4. Jamaica’s Program of Advancement Through Health and Education (PATH). Since 2002, the Jamaican government has committed to providing cash grants to impoverished families in exchange for children obtaining an attendance rate of 85% or higher in school and on the condition that parents take children younger than 6 years old to doctor’s appointments following a schedule that the Ministry of Health created. PATH benefits 350,000 Jamaicans, improving school attendance and increasing health care visits for children.

The Role of CCTs in Reducing Global Poverty

Conditional cash transfers have gained prominence as a strategy to help impoverished families in real-time while also working to prevent future poverty through the transmission of intergenerational poverty. While CCTs positively impact families in multiple countries, improvements to education and health services must accompany the programs so that children can receive quality education and adequate health care services. Increased participation through CCTs in tandem with improved public services can have a more significant impact on the world’s impoverished than CCTs alone. The combined power of conditional cash transfer programs and public service improvements have the potential to create lasting change globally.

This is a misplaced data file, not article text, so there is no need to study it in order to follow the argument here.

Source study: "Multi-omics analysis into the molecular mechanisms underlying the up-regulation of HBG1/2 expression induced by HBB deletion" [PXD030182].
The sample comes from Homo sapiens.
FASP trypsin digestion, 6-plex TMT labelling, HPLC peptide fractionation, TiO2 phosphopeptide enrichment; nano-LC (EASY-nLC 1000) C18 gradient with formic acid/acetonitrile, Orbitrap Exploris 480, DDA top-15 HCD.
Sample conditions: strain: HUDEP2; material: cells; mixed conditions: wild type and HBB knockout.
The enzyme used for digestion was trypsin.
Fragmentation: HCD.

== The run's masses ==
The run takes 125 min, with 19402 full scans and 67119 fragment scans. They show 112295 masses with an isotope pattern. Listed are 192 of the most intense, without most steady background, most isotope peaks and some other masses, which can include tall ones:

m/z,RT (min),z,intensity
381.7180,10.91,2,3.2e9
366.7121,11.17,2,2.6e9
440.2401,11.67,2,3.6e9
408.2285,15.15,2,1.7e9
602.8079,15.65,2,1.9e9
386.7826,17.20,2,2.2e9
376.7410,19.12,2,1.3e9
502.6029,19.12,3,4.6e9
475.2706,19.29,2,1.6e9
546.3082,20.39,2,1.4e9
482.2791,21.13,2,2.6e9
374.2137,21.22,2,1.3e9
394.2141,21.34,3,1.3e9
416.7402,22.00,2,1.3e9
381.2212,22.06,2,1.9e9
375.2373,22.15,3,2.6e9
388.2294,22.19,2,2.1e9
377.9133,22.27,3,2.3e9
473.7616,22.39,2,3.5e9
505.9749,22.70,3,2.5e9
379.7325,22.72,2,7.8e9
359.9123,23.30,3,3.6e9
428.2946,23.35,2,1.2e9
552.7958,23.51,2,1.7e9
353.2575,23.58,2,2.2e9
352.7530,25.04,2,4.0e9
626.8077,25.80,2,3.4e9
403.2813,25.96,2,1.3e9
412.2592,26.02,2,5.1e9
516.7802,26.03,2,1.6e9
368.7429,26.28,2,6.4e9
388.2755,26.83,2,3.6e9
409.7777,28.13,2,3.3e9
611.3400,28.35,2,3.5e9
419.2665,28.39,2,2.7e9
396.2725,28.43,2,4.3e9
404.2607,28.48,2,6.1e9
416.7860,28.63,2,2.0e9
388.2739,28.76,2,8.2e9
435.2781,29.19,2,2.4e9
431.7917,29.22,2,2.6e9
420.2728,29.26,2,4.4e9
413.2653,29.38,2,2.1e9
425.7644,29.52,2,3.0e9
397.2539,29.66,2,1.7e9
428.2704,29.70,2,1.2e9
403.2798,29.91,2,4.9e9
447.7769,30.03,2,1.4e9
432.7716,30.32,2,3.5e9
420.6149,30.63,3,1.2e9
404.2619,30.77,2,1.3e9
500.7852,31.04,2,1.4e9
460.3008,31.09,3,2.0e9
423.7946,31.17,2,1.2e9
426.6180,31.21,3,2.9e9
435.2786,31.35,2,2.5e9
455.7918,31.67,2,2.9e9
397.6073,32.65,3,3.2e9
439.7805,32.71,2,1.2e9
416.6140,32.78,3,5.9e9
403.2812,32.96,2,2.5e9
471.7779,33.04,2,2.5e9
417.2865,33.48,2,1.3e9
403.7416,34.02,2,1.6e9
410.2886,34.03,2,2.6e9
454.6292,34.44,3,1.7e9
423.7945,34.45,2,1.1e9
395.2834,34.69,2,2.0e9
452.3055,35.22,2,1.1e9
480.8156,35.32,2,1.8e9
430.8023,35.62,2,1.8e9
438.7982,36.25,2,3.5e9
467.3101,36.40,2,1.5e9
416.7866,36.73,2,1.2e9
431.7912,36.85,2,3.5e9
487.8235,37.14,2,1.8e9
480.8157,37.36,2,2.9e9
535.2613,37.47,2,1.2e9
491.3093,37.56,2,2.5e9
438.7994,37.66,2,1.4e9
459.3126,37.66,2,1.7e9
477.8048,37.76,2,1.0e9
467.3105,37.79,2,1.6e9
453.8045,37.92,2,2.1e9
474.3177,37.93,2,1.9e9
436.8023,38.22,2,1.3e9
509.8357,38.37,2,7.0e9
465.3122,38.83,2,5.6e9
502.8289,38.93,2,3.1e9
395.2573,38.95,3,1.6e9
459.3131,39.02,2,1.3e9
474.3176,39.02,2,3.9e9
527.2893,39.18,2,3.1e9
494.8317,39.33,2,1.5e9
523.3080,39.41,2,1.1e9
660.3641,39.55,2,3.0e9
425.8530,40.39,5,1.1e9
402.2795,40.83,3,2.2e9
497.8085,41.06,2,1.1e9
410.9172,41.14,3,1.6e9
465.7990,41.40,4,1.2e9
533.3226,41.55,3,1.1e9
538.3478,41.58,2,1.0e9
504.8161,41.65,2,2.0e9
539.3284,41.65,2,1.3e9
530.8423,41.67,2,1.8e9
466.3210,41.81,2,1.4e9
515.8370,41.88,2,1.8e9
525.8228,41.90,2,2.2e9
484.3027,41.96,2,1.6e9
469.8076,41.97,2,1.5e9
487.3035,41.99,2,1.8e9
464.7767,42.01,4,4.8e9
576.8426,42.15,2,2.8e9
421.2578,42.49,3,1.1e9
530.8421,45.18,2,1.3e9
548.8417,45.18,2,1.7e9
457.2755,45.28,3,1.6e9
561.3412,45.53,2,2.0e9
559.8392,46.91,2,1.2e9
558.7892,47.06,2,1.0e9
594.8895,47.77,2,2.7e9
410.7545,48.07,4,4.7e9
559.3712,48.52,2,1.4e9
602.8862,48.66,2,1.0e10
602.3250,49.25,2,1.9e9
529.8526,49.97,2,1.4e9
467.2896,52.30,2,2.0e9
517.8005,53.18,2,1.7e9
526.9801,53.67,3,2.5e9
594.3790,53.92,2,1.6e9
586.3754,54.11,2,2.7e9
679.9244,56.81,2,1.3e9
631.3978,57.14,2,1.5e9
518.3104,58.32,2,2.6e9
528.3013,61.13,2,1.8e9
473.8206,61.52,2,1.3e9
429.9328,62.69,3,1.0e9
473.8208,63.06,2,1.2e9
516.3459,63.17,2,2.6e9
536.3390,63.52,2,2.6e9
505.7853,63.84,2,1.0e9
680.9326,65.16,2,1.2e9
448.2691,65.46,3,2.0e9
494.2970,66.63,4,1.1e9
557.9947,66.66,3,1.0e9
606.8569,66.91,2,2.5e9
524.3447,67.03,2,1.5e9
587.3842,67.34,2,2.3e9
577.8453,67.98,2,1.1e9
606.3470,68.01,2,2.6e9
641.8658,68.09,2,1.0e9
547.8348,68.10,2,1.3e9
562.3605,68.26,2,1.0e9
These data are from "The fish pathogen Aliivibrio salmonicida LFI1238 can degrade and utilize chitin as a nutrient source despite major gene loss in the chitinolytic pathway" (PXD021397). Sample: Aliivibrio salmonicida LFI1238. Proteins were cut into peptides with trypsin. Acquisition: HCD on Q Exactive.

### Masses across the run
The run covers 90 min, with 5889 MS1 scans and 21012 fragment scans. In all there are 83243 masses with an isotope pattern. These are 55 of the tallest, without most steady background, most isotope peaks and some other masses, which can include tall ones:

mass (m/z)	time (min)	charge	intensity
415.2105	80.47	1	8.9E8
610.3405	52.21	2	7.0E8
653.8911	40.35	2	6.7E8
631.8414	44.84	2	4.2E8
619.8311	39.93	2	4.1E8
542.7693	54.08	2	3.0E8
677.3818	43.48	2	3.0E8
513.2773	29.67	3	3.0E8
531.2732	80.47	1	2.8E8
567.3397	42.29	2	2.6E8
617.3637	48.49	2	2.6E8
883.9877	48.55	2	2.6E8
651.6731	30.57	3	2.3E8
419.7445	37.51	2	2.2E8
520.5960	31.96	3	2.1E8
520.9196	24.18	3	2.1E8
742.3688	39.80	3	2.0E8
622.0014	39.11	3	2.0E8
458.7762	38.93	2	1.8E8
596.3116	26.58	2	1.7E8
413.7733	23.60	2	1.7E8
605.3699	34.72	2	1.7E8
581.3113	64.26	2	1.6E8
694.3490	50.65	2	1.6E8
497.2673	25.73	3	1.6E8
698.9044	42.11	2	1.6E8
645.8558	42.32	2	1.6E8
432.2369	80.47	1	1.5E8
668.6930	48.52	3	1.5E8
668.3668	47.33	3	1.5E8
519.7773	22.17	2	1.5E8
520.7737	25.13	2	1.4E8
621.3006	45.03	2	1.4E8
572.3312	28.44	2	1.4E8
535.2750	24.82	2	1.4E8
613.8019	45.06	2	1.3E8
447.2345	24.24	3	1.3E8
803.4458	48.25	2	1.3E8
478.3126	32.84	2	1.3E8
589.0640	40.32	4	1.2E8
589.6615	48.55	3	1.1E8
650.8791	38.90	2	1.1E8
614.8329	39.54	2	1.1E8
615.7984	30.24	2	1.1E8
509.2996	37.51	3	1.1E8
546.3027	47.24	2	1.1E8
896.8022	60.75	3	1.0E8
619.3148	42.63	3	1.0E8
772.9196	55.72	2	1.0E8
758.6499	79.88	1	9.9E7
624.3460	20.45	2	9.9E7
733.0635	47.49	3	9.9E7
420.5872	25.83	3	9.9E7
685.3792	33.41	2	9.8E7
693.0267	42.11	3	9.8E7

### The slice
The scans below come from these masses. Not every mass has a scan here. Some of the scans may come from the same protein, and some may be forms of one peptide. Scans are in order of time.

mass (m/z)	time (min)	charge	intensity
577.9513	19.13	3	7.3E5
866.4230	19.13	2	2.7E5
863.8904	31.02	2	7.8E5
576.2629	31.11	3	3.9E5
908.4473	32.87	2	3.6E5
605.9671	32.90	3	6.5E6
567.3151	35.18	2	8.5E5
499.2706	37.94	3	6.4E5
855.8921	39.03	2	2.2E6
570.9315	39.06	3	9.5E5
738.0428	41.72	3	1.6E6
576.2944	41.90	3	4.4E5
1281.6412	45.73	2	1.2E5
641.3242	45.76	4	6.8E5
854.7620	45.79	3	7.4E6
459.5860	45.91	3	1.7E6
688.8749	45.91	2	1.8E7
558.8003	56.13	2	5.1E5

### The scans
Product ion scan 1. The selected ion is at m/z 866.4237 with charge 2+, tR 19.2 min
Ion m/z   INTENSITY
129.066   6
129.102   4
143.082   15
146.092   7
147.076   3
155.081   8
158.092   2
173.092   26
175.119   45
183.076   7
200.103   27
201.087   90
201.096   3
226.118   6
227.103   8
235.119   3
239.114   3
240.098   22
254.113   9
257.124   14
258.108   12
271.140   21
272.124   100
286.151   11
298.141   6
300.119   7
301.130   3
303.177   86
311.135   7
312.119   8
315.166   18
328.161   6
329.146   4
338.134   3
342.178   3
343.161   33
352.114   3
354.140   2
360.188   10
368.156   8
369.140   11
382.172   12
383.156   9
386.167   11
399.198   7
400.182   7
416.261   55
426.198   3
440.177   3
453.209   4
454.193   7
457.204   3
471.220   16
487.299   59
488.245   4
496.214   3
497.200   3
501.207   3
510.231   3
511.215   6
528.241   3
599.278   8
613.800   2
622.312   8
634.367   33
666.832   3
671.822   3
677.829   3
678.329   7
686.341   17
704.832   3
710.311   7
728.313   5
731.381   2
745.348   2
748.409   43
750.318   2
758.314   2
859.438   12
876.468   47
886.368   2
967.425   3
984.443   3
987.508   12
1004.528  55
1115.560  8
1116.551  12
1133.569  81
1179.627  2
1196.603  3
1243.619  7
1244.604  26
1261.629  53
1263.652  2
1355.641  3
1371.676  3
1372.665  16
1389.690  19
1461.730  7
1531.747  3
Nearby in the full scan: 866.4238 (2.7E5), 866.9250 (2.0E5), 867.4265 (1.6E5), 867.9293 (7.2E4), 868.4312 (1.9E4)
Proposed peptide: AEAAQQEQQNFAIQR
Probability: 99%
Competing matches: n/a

– Anna Ryu
Photo: Flickr

War Child
Two filmmakers founded War Child in 1993 after observing the violence that children endured during periods of war. The organization describes itself as “the only specialist charity for children affected by conflict.” With the slogan, “A world where no child’s life is torn apart by war,” War Child works to address the realities children face during war and provide them with prompt support, safety and coping mechanisms. The organization shows children from Iraq, Yemen, Afghanistan, the Democratic Republic of Congo and the Central African Republic that there is more to life than the destructive nature of war.